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Q & A: What is a dimension?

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Most recent answer: 10/22/2007
Q:
Under what factors can something be considered a dimension. Can u explain wad is a dimension, and why time is the fourth dimension too?
- Qihan and Wufan
A:
Hi Qihan and Wufan,

That's a very deep question! People have though quite a lot about this over the years and we're still working on it. Let's get some flavor for some of the ideas concerining dimensions.

Let's start with math. We can devise "spaces" which consist of "points" which need N separate numbers to specify a location in space. We put these N numbers for each point inside parentheses like so:

(3.4, 5.3, 1.8, 2.2)

This may mean that a point is located 3.4 meters along one axis, then make a right angle turn and go 5.3 meters, make another right angle turn (perpendicular to both before) and go 1.8 meters, and then make yet another turn and go 2.2 meters, and there you are. This would be a point in 4-dimensional real space, and the set of all such points is the space. Another set of points has the same dimensionality as this if you can construct a continuous mapping between N-dimensional real space and the other set you are interested in (and such that each point in one corresponds to exactly one point in the other). For example, the surface of the earth is two-dimensional, even though the coordinates (latitude and longitude) have some problems at the poles. The dimensionality of a space is how many numbers you need in order to specify a point in it, and where this map is continuous.

Here's an example of a map that's not continuous -- suppose we consider the x-y plane. It's two-dimensional. Pick a point (x,y) and write x and y out in decimal form. Then pick one digit at a time from x and one at a time from y, and make a new decimal number by alternating the digits of x and y. (for example x=1.23, y=4.56, and my new number is 1.42536). I can specify any place in the x-y plane with just one number! But the mapping is not continuous so this doesn't count as the dimension. There are more rigorous definitions, but they can be obscure and hard to explain here.

Back to physics -- in the space we live in, you can only find two directions perpendicular to a third and perpendicular to each other. Trying to put a fourth axis down results in some of the angles not being 90 degrees. There are lots of other indications that there are only three dimensions. One is the heat capacity of gases. Molecules can only jiggle in three space dimensions, and so the amount of energy versus the temperature tells us how many different directions things can go. We've investigated some systems (like thin films of materials with electrons which can move in them) and found the heat capacities behave as if they can only live in two dimensions. Another is the inverse-square law for the strengths of electrostatic forces (and gravity). If the field lines spread out in space, the dimensionality of space affects the strength of the force as you get away from the source of the force. If we lived in more or fewer dimensions, electricity, magnetism, and gravity would act differently.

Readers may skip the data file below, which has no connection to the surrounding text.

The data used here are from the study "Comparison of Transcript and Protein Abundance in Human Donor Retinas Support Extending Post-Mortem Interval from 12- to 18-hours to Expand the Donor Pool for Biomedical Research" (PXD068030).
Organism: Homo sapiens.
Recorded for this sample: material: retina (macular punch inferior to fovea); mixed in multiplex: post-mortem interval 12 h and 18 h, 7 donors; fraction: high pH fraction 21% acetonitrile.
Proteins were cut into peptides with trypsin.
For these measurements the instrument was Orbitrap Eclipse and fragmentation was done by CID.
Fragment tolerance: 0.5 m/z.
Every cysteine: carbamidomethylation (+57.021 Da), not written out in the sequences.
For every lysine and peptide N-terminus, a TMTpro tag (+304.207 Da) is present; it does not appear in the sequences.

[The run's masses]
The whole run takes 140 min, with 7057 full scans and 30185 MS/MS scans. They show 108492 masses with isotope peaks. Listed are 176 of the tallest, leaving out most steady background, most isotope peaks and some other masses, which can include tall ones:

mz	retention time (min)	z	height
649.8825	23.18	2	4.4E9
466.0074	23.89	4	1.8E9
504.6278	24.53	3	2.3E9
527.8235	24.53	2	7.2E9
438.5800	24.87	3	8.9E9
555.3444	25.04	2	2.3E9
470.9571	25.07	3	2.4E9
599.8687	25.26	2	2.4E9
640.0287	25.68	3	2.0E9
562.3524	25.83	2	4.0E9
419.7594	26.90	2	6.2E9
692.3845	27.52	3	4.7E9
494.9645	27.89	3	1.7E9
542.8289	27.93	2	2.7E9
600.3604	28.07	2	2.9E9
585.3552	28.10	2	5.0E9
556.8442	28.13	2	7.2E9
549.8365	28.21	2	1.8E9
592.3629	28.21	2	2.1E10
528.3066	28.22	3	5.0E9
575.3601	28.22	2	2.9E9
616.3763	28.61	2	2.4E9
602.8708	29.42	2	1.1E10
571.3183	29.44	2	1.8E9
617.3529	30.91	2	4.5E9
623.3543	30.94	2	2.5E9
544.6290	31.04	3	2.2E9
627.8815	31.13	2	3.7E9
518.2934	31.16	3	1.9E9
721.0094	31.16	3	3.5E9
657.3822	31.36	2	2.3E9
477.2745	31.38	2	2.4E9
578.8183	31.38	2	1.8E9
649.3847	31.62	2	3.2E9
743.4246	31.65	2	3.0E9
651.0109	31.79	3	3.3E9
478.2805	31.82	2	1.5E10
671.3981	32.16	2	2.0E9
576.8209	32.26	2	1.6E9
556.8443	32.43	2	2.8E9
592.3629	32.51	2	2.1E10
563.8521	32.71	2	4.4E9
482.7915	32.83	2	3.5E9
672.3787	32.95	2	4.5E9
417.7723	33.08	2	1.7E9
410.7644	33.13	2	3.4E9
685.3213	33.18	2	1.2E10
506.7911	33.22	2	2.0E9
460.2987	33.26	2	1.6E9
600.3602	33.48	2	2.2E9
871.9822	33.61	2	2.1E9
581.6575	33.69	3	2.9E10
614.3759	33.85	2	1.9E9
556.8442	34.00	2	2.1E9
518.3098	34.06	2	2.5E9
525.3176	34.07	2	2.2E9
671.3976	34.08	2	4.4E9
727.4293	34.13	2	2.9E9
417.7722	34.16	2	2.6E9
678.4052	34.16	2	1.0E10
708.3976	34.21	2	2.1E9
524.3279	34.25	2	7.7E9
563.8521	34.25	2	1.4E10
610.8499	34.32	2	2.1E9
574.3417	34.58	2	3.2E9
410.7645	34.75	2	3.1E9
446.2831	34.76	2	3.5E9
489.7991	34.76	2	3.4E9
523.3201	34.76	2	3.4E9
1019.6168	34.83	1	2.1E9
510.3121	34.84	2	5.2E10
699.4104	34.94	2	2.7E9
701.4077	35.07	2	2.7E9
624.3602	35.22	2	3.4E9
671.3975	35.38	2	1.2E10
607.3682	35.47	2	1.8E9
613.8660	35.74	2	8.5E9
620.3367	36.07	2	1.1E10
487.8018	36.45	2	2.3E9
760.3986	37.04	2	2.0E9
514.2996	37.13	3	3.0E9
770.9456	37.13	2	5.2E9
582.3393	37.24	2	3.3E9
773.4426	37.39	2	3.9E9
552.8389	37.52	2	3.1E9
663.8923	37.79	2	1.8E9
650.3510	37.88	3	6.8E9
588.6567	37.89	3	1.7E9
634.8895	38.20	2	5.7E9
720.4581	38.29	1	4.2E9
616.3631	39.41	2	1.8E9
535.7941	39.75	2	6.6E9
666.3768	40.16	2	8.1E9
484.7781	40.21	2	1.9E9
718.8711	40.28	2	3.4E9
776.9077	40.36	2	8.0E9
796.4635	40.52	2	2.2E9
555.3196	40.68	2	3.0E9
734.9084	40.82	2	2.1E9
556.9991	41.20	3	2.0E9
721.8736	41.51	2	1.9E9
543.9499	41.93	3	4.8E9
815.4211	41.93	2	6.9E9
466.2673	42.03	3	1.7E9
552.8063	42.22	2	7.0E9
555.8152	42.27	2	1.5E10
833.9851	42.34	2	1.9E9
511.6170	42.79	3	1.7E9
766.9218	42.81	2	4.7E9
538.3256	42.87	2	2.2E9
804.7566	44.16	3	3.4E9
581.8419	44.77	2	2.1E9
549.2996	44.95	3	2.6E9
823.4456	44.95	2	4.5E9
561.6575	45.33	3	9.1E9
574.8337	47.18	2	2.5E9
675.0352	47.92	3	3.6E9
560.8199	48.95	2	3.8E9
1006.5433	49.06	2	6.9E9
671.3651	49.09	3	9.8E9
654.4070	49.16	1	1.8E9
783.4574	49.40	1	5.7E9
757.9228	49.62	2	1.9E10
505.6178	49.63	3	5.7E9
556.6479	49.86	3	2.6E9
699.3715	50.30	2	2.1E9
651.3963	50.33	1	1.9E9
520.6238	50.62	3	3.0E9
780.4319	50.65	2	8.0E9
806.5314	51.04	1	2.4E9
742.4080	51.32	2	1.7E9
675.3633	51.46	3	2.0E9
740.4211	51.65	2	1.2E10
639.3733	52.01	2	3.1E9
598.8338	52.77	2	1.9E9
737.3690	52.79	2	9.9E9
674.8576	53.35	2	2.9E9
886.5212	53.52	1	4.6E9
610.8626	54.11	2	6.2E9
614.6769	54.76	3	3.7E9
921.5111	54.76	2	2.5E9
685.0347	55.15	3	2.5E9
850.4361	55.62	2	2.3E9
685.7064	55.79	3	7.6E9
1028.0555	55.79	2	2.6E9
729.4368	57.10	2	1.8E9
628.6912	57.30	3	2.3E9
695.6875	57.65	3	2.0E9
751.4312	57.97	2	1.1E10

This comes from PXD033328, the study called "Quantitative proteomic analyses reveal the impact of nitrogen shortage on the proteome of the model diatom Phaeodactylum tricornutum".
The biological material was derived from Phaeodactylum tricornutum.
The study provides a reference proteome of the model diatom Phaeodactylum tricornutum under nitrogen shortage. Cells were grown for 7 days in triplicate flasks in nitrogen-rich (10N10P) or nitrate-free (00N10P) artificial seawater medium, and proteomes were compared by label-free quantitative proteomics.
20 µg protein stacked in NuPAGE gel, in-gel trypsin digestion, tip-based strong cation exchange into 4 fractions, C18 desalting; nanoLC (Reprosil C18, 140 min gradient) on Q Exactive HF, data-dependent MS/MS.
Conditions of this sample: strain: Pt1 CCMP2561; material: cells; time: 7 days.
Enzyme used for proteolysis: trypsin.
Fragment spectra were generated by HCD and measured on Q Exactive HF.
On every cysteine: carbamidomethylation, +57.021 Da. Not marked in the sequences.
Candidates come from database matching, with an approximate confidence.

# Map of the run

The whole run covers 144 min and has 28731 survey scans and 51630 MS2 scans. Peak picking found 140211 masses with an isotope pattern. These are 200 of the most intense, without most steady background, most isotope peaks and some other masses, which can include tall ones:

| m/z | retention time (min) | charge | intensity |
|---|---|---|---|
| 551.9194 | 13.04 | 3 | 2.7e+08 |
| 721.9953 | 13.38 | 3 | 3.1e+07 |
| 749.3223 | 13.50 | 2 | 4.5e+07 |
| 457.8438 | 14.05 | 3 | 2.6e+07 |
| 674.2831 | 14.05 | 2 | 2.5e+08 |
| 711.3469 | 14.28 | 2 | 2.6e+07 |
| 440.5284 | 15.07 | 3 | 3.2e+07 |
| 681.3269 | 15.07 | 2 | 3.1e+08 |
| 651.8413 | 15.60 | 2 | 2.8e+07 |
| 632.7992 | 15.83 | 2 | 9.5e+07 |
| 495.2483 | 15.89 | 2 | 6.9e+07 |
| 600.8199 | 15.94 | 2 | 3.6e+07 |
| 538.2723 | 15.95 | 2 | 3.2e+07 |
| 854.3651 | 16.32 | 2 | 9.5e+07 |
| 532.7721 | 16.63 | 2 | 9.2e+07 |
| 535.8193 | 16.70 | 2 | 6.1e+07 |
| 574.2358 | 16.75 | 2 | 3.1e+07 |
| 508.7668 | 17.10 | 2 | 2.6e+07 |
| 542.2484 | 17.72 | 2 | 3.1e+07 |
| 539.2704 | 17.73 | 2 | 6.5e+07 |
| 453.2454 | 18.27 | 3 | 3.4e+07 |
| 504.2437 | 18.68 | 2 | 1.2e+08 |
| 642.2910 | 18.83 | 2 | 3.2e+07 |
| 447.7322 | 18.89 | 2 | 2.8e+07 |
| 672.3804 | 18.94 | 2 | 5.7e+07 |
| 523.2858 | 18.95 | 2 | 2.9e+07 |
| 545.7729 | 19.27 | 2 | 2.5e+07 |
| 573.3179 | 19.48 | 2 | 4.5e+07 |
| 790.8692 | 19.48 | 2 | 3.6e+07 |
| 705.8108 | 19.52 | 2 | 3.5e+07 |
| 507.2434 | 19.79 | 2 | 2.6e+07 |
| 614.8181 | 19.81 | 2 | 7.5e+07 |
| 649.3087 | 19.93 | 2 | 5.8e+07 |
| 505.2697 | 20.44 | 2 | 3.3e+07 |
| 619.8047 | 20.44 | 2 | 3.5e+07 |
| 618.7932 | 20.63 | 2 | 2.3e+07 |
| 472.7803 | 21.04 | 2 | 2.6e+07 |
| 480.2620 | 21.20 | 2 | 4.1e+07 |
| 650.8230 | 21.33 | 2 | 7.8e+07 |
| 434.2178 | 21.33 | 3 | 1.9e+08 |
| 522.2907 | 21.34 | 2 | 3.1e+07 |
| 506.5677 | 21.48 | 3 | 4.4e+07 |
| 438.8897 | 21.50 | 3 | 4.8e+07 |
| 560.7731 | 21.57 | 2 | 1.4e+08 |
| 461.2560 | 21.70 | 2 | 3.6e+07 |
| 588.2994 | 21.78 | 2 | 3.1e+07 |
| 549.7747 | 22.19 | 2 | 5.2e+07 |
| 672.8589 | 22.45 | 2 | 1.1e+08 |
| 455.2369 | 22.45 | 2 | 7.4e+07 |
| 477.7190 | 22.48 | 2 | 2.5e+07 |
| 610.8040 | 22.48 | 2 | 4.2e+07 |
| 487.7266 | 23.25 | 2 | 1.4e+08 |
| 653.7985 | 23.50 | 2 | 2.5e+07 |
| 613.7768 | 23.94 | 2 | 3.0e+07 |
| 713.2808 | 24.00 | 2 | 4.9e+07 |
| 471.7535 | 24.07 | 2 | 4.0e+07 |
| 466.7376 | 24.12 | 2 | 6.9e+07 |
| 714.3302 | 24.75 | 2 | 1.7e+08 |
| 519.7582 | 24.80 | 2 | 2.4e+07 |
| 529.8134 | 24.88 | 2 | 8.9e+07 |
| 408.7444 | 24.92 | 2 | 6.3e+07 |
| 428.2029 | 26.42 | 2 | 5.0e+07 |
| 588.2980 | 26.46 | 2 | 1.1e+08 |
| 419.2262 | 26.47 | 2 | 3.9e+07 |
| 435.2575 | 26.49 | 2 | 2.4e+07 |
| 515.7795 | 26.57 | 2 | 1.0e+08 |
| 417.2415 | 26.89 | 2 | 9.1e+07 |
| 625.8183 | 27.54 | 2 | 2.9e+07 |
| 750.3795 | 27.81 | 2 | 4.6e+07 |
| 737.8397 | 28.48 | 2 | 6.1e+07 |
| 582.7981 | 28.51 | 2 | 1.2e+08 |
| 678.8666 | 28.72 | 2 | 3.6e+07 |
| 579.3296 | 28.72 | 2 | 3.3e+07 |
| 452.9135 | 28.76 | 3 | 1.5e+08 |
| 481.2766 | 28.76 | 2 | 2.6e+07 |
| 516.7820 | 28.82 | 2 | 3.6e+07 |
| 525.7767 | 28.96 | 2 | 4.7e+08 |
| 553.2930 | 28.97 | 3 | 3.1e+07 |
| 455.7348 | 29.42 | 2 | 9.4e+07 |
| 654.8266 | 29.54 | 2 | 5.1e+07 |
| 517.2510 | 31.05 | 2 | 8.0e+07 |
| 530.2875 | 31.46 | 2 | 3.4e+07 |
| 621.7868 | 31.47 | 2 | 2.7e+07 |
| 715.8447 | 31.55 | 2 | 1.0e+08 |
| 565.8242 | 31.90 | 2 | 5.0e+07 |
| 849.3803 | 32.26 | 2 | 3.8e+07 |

Time isn't quite the same kind of dimension as space. Einstein's special and general theories treat time and space together (you need three numbers to specify a location and one number to specify time to fully specify an event), but one of the coordinates is not like the others. The distance between two points in real space is given by the Pythagorean theorem: D=square root((x1-x2)^2+(y1-y2)^2 +(z1-z2)^2). With time included, a much more useful "distance" function which helps describe actual physical behavior is D=square root((x1-x2)^2+(y1-y2)^2+(z1-z2)^2-(c*t1-c*t2)^2). This minus sign makes all the difference! And the speed of light c comes in to set the scale of distance and time. This second "distance" is useful because it doesn't depend on how fast an observer is moving, while the first "distance" does. So yes, it is important to treat time along with the three spatial coordinates, but not all four coordinates can be treated the same.

Adding in gravitational fields only makes things more complicated -- changing the "distance" formula. But always one dimension comes in with an opposite sign when computing the distance. We often say we live in "3+1 dimensions" rather than in four dimensions for this reason.

Some people propose that space actually has many more than three dimensions. These are needed in string theories of elementary particle physics or in other models with extra dimensions. Somehow we have to get rid of them to explain why we do not see them. They could be very very tiny and wrapped up -- you can only go a tiny distance in one before coming back to where you started. Then you might not notice that it's there. Unless it affects the strengths of some forces, like gravity and electricity and magnetism. Electricity and magnetism are much stronger forces than gravity is, and the idea is that they could have the same strength if gravity is somehow spread out over more dimensions than electricity and magnetism, but that these extra ones are rolled up really tight. There is no experimental evidence for such extra dimensions, although people continue to search for them (the idea's kooky, but then again, many of the ideas we have now we'd think of as kooky if it weren't for all the evidence for them). We should treat such stuff with open-minded skepticism.

Tom

(published on 10/22/2007)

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